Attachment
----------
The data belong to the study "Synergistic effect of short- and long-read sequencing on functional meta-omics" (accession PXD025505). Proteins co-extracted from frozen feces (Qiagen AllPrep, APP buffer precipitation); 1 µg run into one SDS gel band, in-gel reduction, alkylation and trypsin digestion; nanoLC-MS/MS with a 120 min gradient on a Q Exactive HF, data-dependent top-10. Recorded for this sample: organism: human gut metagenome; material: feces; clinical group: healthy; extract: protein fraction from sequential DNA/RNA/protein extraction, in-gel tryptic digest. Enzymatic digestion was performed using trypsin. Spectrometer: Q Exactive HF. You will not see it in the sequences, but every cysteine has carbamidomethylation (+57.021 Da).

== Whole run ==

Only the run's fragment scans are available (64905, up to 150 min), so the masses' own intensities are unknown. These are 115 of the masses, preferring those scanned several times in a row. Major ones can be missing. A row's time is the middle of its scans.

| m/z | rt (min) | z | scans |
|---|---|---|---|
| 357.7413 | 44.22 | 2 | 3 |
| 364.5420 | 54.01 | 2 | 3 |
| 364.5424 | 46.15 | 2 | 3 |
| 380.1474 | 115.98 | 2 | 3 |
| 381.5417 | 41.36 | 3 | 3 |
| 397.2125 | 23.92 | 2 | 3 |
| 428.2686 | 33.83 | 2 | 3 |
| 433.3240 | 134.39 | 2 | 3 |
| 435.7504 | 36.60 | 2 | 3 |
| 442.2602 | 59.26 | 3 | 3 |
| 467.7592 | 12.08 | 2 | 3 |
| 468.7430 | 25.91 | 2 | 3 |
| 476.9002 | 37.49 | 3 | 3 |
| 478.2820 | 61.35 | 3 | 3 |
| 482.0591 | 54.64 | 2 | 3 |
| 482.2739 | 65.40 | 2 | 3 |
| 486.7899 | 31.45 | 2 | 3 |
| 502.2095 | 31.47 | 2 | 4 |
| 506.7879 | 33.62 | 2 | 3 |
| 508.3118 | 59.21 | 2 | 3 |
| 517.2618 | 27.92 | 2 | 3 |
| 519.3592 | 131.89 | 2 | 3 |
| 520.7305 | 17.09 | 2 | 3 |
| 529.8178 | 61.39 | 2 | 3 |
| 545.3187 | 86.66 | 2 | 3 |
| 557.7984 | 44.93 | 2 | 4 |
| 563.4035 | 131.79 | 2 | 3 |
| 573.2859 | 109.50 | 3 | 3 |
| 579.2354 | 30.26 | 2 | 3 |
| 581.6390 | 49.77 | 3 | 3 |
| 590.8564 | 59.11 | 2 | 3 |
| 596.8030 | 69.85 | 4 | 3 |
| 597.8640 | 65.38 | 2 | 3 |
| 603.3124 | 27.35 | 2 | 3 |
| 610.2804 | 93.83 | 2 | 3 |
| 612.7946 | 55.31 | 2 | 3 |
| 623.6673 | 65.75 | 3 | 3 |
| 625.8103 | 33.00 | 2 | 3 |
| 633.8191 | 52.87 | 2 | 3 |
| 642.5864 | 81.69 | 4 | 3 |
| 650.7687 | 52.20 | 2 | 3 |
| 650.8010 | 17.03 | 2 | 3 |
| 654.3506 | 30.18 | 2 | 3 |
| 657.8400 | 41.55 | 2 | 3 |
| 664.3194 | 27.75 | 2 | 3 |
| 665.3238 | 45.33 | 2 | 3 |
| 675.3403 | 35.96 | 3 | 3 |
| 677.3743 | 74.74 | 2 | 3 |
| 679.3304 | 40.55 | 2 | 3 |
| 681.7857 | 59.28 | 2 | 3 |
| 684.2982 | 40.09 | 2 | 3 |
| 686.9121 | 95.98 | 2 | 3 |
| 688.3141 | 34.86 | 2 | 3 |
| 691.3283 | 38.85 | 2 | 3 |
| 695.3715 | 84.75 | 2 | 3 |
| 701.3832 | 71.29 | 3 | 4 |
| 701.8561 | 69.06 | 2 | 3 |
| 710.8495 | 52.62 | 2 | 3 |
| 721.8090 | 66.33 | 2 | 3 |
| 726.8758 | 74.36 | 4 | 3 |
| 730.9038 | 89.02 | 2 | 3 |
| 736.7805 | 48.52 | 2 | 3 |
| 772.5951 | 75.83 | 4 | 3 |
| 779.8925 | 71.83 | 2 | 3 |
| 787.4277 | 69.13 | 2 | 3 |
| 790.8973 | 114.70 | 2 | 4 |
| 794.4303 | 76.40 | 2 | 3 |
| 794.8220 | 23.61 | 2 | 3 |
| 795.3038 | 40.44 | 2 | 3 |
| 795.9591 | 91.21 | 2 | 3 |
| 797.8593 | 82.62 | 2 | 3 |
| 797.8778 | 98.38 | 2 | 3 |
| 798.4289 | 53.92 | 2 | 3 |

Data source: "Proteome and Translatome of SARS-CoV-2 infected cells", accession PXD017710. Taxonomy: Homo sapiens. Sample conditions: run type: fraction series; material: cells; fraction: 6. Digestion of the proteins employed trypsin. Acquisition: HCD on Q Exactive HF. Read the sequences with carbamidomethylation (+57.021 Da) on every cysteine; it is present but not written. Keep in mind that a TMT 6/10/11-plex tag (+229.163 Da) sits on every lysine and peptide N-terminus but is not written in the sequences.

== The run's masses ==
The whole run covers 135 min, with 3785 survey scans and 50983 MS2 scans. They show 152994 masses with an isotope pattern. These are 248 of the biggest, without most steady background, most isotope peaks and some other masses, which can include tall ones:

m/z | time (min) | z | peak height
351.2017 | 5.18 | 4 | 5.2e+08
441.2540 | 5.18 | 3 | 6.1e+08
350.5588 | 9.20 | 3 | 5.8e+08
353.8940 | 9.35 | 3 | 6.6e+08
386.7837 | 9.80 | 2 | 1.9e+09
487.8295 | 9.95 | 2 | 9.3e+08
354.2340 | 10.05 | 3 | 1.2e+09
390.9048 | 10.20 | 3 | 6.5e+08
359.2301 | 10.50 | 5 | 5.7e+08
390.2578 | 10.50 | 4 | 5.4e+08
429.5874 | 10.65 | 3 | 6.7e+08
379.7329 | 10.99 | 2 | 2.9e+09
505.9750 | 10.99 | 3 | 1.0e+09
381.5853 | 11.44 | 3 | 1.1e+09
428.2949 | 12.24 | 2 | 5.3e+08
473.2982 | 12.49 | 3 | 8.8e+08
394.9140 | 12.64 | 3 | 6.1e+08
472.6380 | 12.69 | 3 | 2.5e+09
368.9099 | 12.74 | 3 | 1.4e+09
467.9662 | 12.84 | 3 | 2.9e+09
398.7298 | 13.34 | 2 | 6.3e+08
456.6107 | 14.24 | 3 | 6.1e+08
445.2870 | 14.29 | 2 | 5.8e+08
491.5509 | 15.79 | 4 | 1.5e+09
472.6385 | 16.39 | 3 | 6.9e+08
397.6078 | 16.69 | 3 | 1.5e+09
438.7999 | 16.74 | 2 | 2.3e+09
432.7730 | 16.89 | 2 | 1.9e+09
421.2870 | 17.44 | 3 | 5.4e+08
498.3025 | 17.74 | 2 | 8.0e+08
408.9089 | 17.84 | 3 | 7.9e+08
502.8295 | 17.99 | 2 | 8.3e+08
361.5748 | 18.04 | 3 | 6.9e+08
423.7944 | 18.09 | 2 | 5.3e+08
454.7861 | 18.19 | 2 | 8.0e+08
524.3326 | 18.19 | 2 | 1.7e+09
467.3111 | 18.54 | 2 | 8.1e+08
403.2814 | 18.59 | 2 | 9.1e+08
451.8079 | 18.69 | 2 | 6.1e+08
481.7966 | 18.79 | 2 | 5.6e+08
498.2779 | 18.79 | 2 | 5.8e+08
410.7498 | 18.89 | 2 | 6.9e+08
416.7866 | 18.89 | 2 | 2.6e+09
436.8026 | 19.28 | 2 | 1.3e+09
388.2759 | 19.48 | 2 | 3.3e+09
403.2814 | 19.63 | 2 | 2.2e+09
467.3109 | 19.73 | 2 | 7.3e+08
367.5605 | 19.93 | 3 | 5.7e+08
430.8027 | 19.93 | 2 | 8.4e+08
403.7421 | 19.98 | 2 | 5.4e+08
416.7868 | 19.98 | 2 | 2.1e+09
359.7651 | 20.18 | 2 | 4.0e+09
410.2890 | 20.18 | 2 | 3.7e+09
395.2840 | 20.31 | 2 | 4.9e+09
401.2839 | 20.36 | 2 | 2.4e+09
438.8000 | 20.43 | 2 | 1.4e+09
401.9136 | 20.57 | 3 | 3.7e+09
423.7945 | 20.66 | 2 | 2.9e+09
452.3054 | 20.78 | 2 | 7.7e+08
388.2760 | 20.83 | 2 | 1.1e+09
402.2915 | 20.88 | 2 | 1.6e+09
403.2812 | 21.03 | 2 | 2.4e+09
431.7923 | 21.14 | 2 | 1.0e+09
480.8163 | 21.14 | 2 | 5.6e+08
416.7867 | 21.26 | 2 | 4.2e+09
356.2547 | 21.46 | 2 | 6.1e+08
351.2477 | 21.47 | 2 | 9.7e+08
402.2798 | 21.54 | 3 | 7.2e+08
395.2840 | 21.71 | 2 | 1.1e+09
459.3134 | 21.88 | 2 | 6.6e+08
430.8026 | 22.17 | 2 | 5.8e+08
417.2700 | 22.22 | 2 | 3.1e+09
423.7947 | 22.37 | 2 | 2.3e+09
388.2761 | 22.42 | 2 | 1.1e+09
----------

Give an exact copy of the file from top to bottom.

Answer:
The data belong to the study "Synergistic effect of short- and long-read sequencing on functional meta-omics" (accession PXD025505). Proteins co-extracted from frozen feces (Qiagen AllPrep, APP buffer precipitation); 1 µg run into one SDS gel band, in-gel reduction, alkylation and trypsin digestion; nanoLC-MS/MS with a 120 min gradient on a Q Exactive HF, data-dependent top-10. Recorded for this sample: organism: human gut metagenome; material: feces; clinical group: healthy; extract: protein fraction from sequential DNA/RNA/protein extraction, in-gel tryptic digest. Enzymatic digestion was performed using trypsin. Spectrometer: Q Exactive HF. You will not see it in the sequences, but every cysteine has carbamidomethylation (+57.021 Da).

== Whole run ==

Only the run's fragment scans are available (64905, up to 150 min), so the masses' own intensities are unknown. These are 115 of the masses, preferring those scanned several times in a row. Major ones can be missing. A row's time is the middle of its scans.

| m/z | rt (min) | z | scans |
|---|---|---|---|
| 357.7413 | 44.22 | 2 | 3 |
| 364.5420 | 54.01 | 2 | 3 |
| 364.5424 | 46.15 | 2 | 3 |
| 380.1474 | 115.98 | 2 | 3 |
| 381.5417 | 41.36 | 3 | 3 |
| 397.2125 | 23.92 | 2 | 3 |
| 428.2686 | 33.83 | 2 | 3 |
| 433.3240 | 134.39 | 2 | 3 |
| 435.7504 | 36.60 | 2 | 3 |
| 442.2602 | 59.26 | 3 | 3 |
| 467.7592 | 12.08 | 2 | 3 |
| 468.7430 | 25.91 | 2 | 3 |
| 476.9002 | 37.49 | 3 | 3 |
| 478.2820 | 61.35 | 3 | 3 |
| 482.0591 | 54.64 | 2 | 3 |
| 482.2739 | 65.40 | 2 | 3 |
| 486.7899 | 31.45 | 2 | 3 |
| 502.2095 | 31.47 | 2 | 4 |
| 506.7879 | 33.62 | 2 | 3 |
| 508.3118 | 59.21 | 2 | 3 |
| 517.2618 | 27.92 | 2 | 3 |
| 519.3592 | 131.89 | 2 | 3 |
| 520.7305 | 17.09 | 2 | 3 |
| 529.8178 | 61.39 | 2 | 3 |
| 545.3187 | 86.66 | 2 | 3 |
| 557.7984 | 44.93 | 2 | 4 |
| 563.4035 | 131.79 | 2 | 3 |
| 573.2859 | 109.50 | 3 | 3 |
| 579.2354 | 30.26 | 2 | 3 |
| 581.6390 | 49.77 | 3 | 3 |
| 590.8564 | 59.11 | 2 | 3 |
| 596.8030 | 69.85 | 4 | 3 |
| 597.8640 | 65.38 | 2 | 3 |
| 603.3124 | 27.35 | 2 | 3 |
| 610.2804 | 93.83 | 2 | 3 |
| 612.7946 | 55.31 | 2 | 3 |
| 623.6673 | 65.75 | 3 | 3 |
| 625.8103 | 33.00 | 2 | 3 |
| 633.8191 | 52.87 | 2 | 3 |
| 642.5864 | 81.69 | 4 | 3 |
| 650.7687 | 52.20 | 2 | 3 |
| 650.8010 | 17.03 | 2 | 3 |
| 654.3506 | 30.18 | 2 | 3 |
| 657.8400 | 41.55 | 2 | 3 |
| 664.3194 | 27.75 | 2 | 3 |
| 665.3238 | 45.33 | 2 | 3 |
| 675.3403 | 35.96 | 3 | 3 |
| 677.3743 | 74.74 | 2 | 3 |
| 679.3304 | 40.55 | 2 | 3 |
| 681.7857 | 59.28 | 2 | 3 |
| 684.2982 | 40.09 | 2 | 3 |
| 686.9121 | 95.98 | 2 | 3 |
| 688.3141 | 34.86 | 2 | 3 |
| 691.3283 | 38.85 | 2 | 3 |
| 695.3715 | 84.75 | 2 | 3 |
| 701.3832 | 71.29 | 3 | 4 |
| 701.8561 | 69.06 | 2 | 3 |
| 710.8495 | 52.62 | 2 | 3 |
| 721.8090 | 66.33 | 2 | 3 |
| 726.8758 | 74.36 | 4 | 3 |
| 730.9038 | 89.02 | 2 | 3 |
| 736.7805 | 48.52 | 2 | 3 |
| 772.5951 | 75.83 | 4 | 3 |
| 779.8925 | 71.83 | 2 | 3 |
| 787.4277 | 69.13 | 2 | 3 |
| 790.8973 | 114.70 | 2 | 4 |
| 794.4303 | 76.40 | 2 | 3 |
| 794.8220 | 23.61 | 2 | 3 |
| 795.3038 | 40.44 | 2 | 3 |
| 795.9591 | 91.21 | 2 | 3 |
| 797.8593 | 82.62 | 2 | 3 |
| 797.8778 | 98.38 | 2 | 3 |
| 798.4289 | 53.92 | 2 | 3 |

Data source: "Proteome and Translatome of SARS-CoV-2 infected cells", accession PXD017710. Taxonomy: Homo sapiens. Sample conditions: run type: fraction series; material: cells; fraction: 6. Digestion of the proteins employed trypsin. Acquisition: HCD on Q Exactive HF. Read the sequences with carbamidomethylation (+57.021 Da) on every cysteine; it is present but not written. Keep in mind that a TMT 6/10/11-plex tag (+229.163 Da) sits on every lysine and peptide N-terminus but is not written in the sequences.

== The run's masses ==
The whole run covers 135 min, with 3785 survey scans and 50983 MS2 scans. They show 152994 masses with an isotope pattern. These are 248 of the biggest, without most steady background, most isotope peaks and some other masses, which can include tall ones:

m/z | time (min) | z | peak height
351.2017 | 5.18 | 4 | 5.2e+08
441.2540 | 5.18 | 3 | 6.1e+08
350.5588 | 9.20 | 3 | 5.8e+08
353.8940 | 9.35 | 3 | 6.6e+08
386.7837 | 9.80 | 2 | 1.9e+09
487.8295 | 9.95 | 2 | 9.3e+08
354.2340 | 10.05 | 3 | 1.2e+09
390.9048 | 10.20 | 3 | 6.5e+08
359.2301 | 10.50 | 5 | 5.7e+08
390.2578 | 10.50 | 4 | 5.4e+08
429.5874 | 10.65 | 3 | 6.7e+08
379.7329 | 10.99 | 2 | 2.9e+09
505.9750 | 10.99 | 3 | 1.0e+09
381.5853 | 11.44 | 3 | 1.1e+09
428.2949 | 12.24 | 2 | 5.3e+08
473.2982 | 12.49 | 3 | 8.8e+08
394.9140 | 12.64 | 3 | 6.1e+08
472.6380 | 12.69 | 3 | 2.5e+09
368.9099 | 12.74 | 3 | 1.4e+09
467.9662 | 12.84 | 3 | 2.9e+09
398.7298 | 13.34 | 2 | 6.3e+08
456.6107 | 14.24 | 3 | 6.1e+08
445.2870 | 14.29 | 2 | 5.8e+08
491.5509 | 15.79 | 4 | 1.5e+09
472.6385 | 16.39 | 3 | 6.9e+08
397.6078 | 16.69 | 3 | 1.5e+09
438.7999 | 16.74 | 2 | 2.3e+09
432.7730 | 16.89 | 2 | 1.9e+09
421.2870 | 17.44 | 3 | 5.4e+08
498.3025 | 17.74 | 2 | 8.0e+08
408.9089 | 17.84 | 3 | 7.9e+08
502.8295 | 17.99 | 2 | 8.3e+08
361.5748 | 18.04 | 3 | 6.9e+08
423.7944 | 18.09 | 2 | 5.3e+08
454.7861 | 18.19 | 2 | 8.0e+08
524.3326 | 18.19 | 2 | 1.7e+09
467.3111 | 18.54 | 2 | 8.1e+08
403.2814 | 18.59 | 2 | 9.1e+08
451.8079 | 18.69 | 2 | 6.1e+08
481.7966 | 18.79 | 2 | 5.6e+08
498.2779 | 18.79 | 2 | 5.8e+08
410.7498 | 18.89 | 2 | 6.9e+08
416.7866 | 18.89 | 2 | 2.6e+09
436.8026 | 19.28 | 2 | 1.3e+09
388.2759 | 19.48 | 2 | 3.3e+09
403.2814 | 19.63 | 2 | 2.2e+09
467.3109 | 19.73 | 2 | 7.3e+08
367.5605 | 19.93 | 3 | 5.7e+08
430.8027 | 19.93 | 2 | 8.4e+08
403.7421 | 19.98 | 2 | 5.4e+08
416.7868 | 19.98 | 2 | 2.1e+09
359.7651 | 20.18 | 2 | 4.0e+09
410.2890 | 20.18 | 2 | 3.7e+09
395.2840 | 20.31 | 2 | 4.9e+09
401.2839 | 20.36 | 2 | 2.4e+09
438.8000 | 20.43 | 2 | 1.4e+09
401.9136 | 20.57 | 3 | 3.7e+09
423.7945 | 20.66 | 2 | 2.9e+09
452.3054 | 20.78 | 2 | 7.7e+08
388.2760 | 20.83 | 2 | 1.1e+09
402.2915 | 20.88 | 2 | 1.6e+09
403.2812 | 21.03 | 2 | 2.4e+09
431.7923 | 21.14 | 2 | 1.0e+09
480.8163 | 21.14 | 2 | 5.6e+08
416.7867 | 21.26 | 2 | 4.2e+09
356.2547 | 21.46 | 2 | 6.1e+08
351.2477 | 21.47 | 2 | 9.7e+08
402.2798 | 21.54 | 3 | 7.2e+08
395.2840 | 21.71 | 2 | 1.1e+09
459.3134 | 21.88 | 2 | 6.6e+08
430.8026 | 22.17 | 2 | 5.8e+08
417.2700 | 22.22 | 2 | 3.1e+09
423.7947 | 22.37 | 2 | 2.3e+09
388.2761 | 22.42 | 2 | 1.1e+09